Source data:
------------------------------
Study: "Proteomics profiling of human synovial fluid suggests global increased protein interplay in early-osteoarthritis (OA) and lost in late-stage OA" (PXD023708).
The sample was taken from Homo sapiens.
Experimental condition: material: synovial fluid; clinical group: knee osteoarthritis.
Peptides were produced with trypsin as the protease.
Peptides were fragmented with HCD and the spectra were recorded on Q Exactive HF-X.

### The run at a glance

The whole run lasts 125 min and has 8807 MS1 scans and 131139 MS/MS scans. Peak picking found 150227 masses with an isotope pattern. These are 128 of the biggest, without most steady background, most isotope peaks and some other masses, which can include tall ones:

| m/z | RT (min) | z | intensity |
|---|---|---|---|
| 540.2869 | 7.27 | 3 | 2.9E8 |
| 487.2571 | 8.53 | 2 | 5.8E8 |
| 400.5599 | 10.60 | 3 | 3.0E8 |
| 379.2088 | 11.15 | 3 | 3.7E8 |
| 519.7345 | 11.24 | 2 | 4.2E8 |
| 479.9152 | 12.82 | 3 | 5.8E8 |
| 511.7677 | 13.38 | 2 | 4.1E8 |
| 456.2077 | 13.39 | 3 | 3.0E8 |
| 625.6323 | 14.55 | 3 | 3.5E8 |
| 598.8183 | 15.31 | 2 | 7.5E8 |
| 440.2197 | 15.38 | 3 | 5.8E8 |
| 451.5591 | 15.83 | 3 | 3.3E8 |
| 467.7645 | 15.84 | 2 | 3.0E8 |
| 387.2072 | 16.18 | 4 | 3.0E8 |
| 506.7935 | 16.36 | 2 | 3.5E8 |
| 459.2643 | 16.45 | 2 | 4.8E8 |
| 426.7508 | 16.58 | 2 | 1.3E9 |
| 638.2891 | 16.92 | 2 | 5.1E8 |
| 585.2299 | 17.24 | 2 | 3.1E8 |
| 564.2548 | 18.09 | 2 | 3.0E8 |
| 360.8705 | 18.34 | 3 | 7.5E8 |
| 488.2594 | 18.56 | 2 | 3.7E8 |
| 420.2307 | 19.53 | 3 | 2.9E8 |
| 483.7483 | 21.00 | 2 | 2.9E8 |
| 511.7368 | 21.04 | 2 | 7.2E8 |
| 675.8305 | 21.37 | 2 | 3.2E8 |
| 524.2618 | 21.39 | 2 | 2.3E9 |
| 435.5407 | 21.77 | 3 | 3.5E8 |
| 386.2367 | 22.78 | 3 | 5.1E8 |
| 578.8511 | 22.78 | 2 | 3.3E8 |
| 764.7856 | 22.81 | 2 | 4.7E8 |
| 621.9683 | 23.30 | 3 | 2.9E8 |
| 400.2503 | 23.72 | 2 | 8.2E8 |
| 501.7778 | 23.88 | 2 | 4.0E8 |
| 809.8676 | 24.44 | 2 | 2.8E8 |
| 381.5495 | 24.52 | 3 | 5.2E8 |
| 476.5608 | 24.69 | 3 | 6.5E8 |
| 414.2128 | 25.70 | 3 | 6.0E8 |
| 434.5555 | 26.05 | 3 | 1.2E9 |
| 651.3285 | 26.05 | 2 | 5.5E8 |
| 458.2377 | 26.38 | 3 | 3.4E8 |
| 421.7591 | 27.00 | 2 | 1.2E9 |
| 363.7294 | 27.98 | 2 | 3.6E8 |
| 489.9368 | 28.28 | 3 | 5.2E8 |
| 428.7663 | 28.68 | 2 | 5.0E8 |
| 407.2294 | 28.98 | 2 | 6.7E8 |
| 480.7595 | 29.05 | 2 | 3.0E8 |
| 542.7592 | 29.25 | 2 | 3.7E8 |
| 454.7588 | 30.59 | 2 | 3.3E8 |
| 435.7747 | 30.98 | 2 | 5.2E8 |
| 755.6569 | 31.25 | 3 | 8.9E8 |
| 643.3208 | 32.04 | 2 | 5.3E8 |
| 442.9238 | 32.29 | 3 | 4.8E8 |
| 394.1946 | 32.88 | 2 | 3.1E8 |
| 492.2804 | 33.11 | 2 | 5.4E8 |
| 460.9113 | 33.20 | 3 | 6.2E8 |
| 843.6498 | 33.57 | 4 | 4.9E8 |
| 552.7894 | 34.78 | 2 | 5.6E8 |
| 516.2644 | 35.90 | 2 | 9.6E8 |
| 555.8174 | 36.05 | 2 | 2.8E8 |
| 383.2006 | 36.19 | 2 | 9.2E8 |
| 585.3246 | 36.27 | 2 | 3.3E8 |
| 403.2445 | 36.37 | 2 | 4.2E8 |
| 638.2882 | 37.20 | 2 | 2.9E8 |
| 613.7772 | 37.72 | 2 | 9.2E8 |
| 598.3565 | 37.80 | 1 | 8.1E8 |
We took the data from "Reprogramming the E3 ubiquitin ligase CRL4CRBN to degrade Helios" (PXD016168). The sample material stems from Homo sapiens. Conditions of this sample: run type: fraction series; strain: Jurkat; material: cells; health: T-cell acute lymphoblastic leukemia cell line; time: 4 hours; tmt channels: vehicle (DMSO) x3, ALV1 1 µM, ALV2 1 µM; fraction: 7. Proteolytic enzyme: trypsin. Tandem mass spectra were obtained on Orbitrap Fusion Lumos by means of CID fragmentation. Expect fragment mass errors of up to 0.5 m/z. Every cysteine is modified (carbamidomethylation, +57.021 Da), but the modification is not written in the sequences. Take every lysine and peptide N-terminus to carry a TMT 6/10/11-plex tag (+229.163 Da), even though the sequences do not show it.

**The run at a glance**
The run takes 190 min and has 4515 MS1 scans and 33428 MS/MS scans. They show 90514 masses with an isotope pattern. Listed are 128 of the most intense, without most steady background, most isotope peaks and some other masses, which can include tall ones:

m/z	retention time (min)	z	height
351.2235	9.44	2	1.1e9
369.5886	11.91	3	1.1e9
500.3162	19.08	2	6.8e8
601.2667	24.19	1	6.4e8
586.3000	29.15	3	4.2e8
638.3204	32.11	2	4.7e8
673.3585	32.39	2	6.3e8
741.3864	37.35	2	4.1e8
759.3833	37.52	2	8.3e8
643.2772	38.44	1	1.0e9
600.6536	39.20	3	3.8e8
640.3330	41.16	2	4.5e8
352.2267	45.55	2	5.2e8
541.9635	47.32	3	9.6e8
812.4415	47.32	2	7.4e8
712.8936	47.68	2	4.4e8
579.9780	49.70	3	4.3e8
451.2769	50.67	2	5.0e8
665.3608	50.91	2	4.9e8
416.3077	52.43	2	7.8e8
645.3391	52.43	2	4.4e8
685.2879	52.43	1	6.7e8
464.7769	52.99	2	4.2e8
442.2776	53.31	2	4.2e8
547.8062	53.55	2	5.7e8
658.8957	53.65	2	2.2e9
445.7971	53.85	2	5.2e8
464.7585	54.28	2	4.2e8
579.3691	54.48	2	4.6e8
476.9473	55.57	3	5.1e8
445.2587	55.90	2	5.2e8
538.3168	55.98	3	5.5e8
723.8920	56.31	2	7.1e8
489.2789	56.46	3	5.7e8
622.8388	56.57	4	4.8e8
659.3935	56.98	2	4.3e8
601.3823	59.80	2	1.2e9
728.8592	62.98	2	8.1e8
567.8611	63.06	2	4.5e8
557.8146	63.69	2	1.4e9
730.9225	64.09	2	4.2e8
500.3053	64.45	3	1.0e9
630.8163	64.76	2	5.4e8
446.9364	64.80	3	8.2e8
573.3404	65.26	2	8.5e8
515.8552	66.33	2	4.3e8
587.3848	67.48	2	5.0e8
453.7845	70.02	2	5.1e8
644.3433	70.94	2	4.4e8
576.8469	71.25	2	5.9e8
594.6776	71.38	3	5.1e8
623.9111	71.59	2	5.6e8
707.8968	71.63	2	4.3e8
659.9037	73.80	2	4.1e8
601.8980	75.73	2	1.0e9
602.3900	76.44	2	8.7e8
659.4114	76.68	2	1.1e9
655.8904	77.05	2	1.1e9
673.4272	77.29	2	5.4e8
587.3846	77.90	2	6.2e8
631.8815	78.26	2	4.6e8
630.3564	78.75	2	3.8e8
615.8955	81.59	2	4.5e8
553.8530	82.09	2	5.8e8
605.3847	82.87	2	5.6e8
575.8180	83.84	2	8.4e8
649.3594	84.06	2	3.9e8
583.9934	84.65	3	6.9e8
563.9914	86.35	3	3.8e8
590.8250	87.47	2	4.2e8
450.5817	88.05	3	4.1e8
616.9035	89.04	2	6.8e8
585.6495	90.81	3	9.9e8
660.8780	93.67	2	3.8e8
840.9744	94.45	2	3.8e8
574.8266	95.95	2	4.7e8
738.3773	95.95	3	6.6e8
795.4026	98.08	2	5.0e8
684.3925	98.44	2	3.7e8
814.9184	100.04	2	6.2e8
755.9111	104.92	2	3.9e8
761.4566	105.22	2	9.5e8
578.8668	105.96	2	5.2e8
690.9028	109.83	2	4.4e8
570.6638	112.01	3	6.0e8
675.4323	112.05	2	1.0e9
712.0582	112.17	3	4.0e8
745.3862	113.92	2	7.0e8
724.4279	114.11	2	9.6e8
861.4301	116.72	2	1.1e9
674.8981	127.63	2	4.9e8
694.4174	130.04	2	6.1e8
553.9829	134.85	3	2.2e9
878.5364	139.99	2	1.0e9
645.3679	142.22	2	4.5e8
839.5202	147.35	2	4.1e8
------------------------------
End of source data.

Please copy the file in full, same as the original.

Study: "Proteomics profiling of human synovial fluid suggests global increased protein interplay in early-osteoarthritis (OA) and lost in late-stage OA" (PXD023708).
The sample was taken from Homo sapiens.
Experimental condition: material: synovial fluid; clinical group: knee osteoarthritis.
Peptides were produced with trypsin as the protease.
Peptides were fragmented with HCD and the spectra were recorded on Q Exactive HF-X.

### The run at a glance

The whole run lasts 125 min and has 8807 MS1 scans and 131139 MS/MS scans. Peak picking found 150227 masses with an isotope pattern. These are 128 of the biggest, without most steady background, most isotope peaks and some other masses, which can include tall ones:

| m/z | RT (min) | z | intensity |
|---|---|---|---|
| 540.2869 | 7.27 | 3 | 2.9E8 |
| 487.2571 | 8.53 | 2 | 5.8E8 |
| 400.5599 | 10.60 | 3 | 3.0E8 |
| 379.2088 | 11.15 | 3 | 3.7E8 |
| 519.7345 | 11.24 | 2 | 4.2E8 |
| 479.9152 | 12.82 | 3 | 5.8E8 |
| 511.7677 | 13.38 | 2 | 4.1E8 |
| 456.2077 | 13.39 | 3 | 3.0E8 |
| 625.6323 | 14.55 | 3 | 3.5E8 |
| 598.8183 | 15.31 | 2 | 7.5E8 |
| 440.2197 | 15.38 | 3 | 5.8E8 |
| 451.5591 | 15.83 | 3 | 3.3E8 |
| 467.7645 | 15.84 | 2 | 3.0E8 |
| 387.2072 | 16.18 | 4 | 3.0E8 |
| 506.7935 | 16.36 | 2 | 3.5E8 |
| 459.2643 | 16.45 | 2 | 4.8E8 |
| 426.7508 | 16.58 | 2 | 1.3E9 |
| 638.2891 | 16.92 | 2 | 5.1E8 |
| 585.2299 | 17.24 | 2 | 3.1E8 |
| 564.2548 | 18.09 | 2 | 3.0E8 |
| 360.8705 | 18.34 | 3 | 7.5E8 |
| 488.2594 | 18.56 | 2 | 3.7E8 |
| 420.2307 | 19.53 | 3 | 2.9E8 |
| 483.7483 | 21.00 | 2 | 2.9E8 |
| 511.7368 | 21.04 | 2 | 7.2E8 |
| 675.8305 | 21.37 | 2 | 3.2E8 |
| 524.2618 | 21.39 | 2 | 2.3E9 |
| 435.5407 | 21.77 | 3 | 3.5E8 |
| 386.2367 | 22.78 | 3 | 5.1E8 |
| 578.8511 | 22.78 | 2 | 3.3E8 |
| 764.7856 | 22.81 | 2 | 4.7E8 |
| 621.9683 | 23.30 | 3 | 2.9E8 |
| 400.2503 | 23.72 | 2 | 8.2E8 |
| 501.7778 | 23.88 | 2 | 4.0E8 |
| 809.8676 | 24.44 | 2 | 2.8E8 |
| 381.5495 | 24.52 | 3 | 5.2E8 |
| 476.5608 | 24.69 | 3 | 6.5E8 |
| 414.2128 | 25.70 | 3 | 6.0E8 |
| 434.5555 | 26.05 | 3 | 1.2E9 |
| 651.3285 | 26.05 | 2 | 5.5E8 |
| 458.2377 | 26.38 | 3 | 3.4E8 |
| 421.7591 | 27.00 | 2 | 1.2E9 |
| 363.7294 | 27.98 | 2 | 3.6E8 |
| 489.9368 | 28.28 | 3 | 5.2E8 |
| 428.7663 | 28.68 | 2 | 5.0E8 |
| 407.2294 | 28.98 | 2 | 6.7E8 |
| 480.7595 | 29.05 | 2 | 3.0E8 |
| 542.7592 | 29.25 | 2 | 3.7E8 |
| 454.7588 | 30.59 | 2 | 3.3E8 |
| 435.7747 | 30.98 | 2 | 5.2E8 |
| 755.6569 | 31.25 | 3 | 8.9E8 |
| 643.3208 | 32.04 | 2 | 5.3E8 |
| 442.9238 | 32.29 | 3 | 4.8E8 |
| 394.1946 | 32.88 | 2 | 3.1E8 |
| 492.2804 | 33.11 | 2 | 5.4E8 |
| 460.9113 | 33.20 | 3 | 6.2E8 |
| 843.6498 | 33.57 | 4 | 4.9E8 |
| 552.7894 | 34.78 | 2 | 5.6E8 |
| 516.2644 | 35.90 | 2 | 9.6E8 |
| 555.8174 | 36.05 | 2 | 2.8E8 |
| 383.2006 | 36.19 | 2 | 9.2E8 |
| 585.3246 | 36.27 | 2 | 3.3E8 |
| 403.2445 | 36.37 | 2 | 4.2E8 |
| 638.2882 | 37.20 | 2 | 2.9E8 |
| 613.7772 | 37.72 | 2 | 9.2E8 |
| 598.3565 | 37.80 | 1 | 8.1E8 |
We took the data from "Reprogramming the E3 ubiquitin ligase CRL4CRBN to degrade Helios" (PXD016168). The sample material stems from Homo sapiens. Conditions of this sample: run type: fraction series; strain: Jurkat; material: cells; health: T-cell acute lymphoblastic leukemia cell line; time: 4 hours; tmt channels: vehicle (DMSO) x3, ALV1 1 µM, ALV2 1 µM; fraction: 7. Proteolytic enzyme: trypsin. Tandem mass spectra were obtained on Orbitrap Fusion Lumos by means of CID fragmentation. Expect fragment mass errors of up to 0.5 m/z. Every cysteine is modified (carbamidomethylation, +57.021 Da), but the modification is not written in the sequences. Take every lysine and peptide N-terminus to carry a TMT 6/10/11-plex tag (+229.163 Da), even though the sequences do not show it.

**The run at a glance**
The run takes 190 min and has 4515 MS1 scans and 33428 MS/MS scans. They show 90514 masses with an isotope pattern. Listed are 128 of the most intense, without most steady background, most isotope peaks and some other masses, which can include tall ones:

m/z	retention time (min)	z	height
351.2235	9.44	2	1.1e9
369.5886	11.91	3	1.1e9
500.3162	19.08	2	6.8e8
601.2667	24.19	1	6.4e8
586.3000	29.15	3	4.2e8
638.3204	32.11	2	4.7e8
673.3585	32.39	2	6.3e8
741.3864	37.35	2	4.1e8
759.3833	37.52	2	8.3e8
643.2772	38.44	1	1.0e9
600.6536	39.20	3	3.8e8
640.3330	41.16	2	4.5e8
352.2267	45.55	2	5.2e8
541.9635	47.32	3	9.6e8
812.4415	47.32	2	7.4e8
712.8936	47.68	2	4.4e8
579.9780	49.70	3	4.3e8
451.2769	50.67	2	5.0e8
665.3608	50.91	2	4.9e8
416.3077	52.43	2	7.8e8
645.3391	52.43	2	4.4e8
685.2879	52.43	1	6.7e8
464.7769	52.99	2	4.2e8
442.2776	53.31	2	4.2e8
547.8062	53.55	2	5.7e8
658.8957	53.65	2	2.2e9
445.7971	53.85	2	5.2e8
464.7585	54.28	2	4.2e8
579.3691	54.48	2	4.6e8
476.9473	55.57	3	5.1e8
445.2587	55.90	2	5.2e8
538.3168	55.98	3	5.5e8
723.8920	56.31	2	7.1e8
489.2789	56.46	3	5.7e8
622.8388	56.57	4	4.8e8
659.3935	56.98	2	4.3e8
601.3823	59.80	2	1.2e9
728.8592	62.98	2	8.1e8
567.8611	63.06	2	4.5e8
557.8146	63.69	2	1.4e9
730.9225	64.09	2	4.2e8
500.3053	64.45	3	1.0e9
630.8163	64.76	2	5.4e8
446.9364	64.80	3	8.2e8
573.3404	65.26	2	8.5e8
515.8552	66.33	2	4.3e8
587.3848	67.48	2	5.0e8
453.7845	70.02	2	5.1e8
644.3433	70.94	2	4.4e8
576.8469	71.25	2	5.9e8
594.6776	71.38	3	5.1e8
623.9111	71.59	2	5.6e8
707.8968	71.63	2	4.3e8
659.9037	73.80	2	4.1e8
601.8980	75.73	2	1.0e9
602.3900	76.44	2	8.7e8
659.4114	76.68	2	1.1e9
655.8904	77.05	2	1.1e9
673.4272	77.29	2	5.4e8
587.3846	77.90	2	6.2e8
631.8815	78.26	2	4.6e8
630.3564	78.75	2	3.8e8
615.8955	81.59	2	4.5e8
553.8530	82.09	2	5.8e8
605.3847	82.87	2	5.6e8
575.8180	83.84	2	8.4e8
649.3594	84.06	2	3.9e8
583.9934	84.65	3	6.9e8
563.9914	86.35	3	3.8e8
590.8250	87.47	2	4.2e8
450.5817	88.05	3	4.1e8
616.9035	89.04	2	6.8e8
585.6495	90.81	3	9.9e8
660.8780	93.67	2	3.8e8
840.9744	94.45	2	3.8e8
574.8266	95.95	2	4.7e8
738.3773	95.95	3	6.6e8
795.4026	98.08	2	5.0e8
684.3925	98.44	2	3.7e8
814.9184	100.04	2	6.2e8
755.9111	104.92	2	3.9e8
761.4566	105.22	2	9.5e8
578.8668	105.96	2	5.2e8
690.9028	109.83	2	4.4e8
570.6638	112.01	3	6.0e8
675.4323	112.05	2	1.0e9
712.0582	112.17	3	4.0e8
745.3862	113.92	2	7.0e8
724.4279	114.11	2	9.6e8
861.4301	116.72	2	1.1e9
674.8981	127.63	2	4.9e8
694.4174	130.04	2	6.1e8
553.9829	134.85	3	2.2e9
878.5364	139.99	2	1.0e9
645.3679	142.22	2	4.5e8
839.5202	147.35	2	4.1e8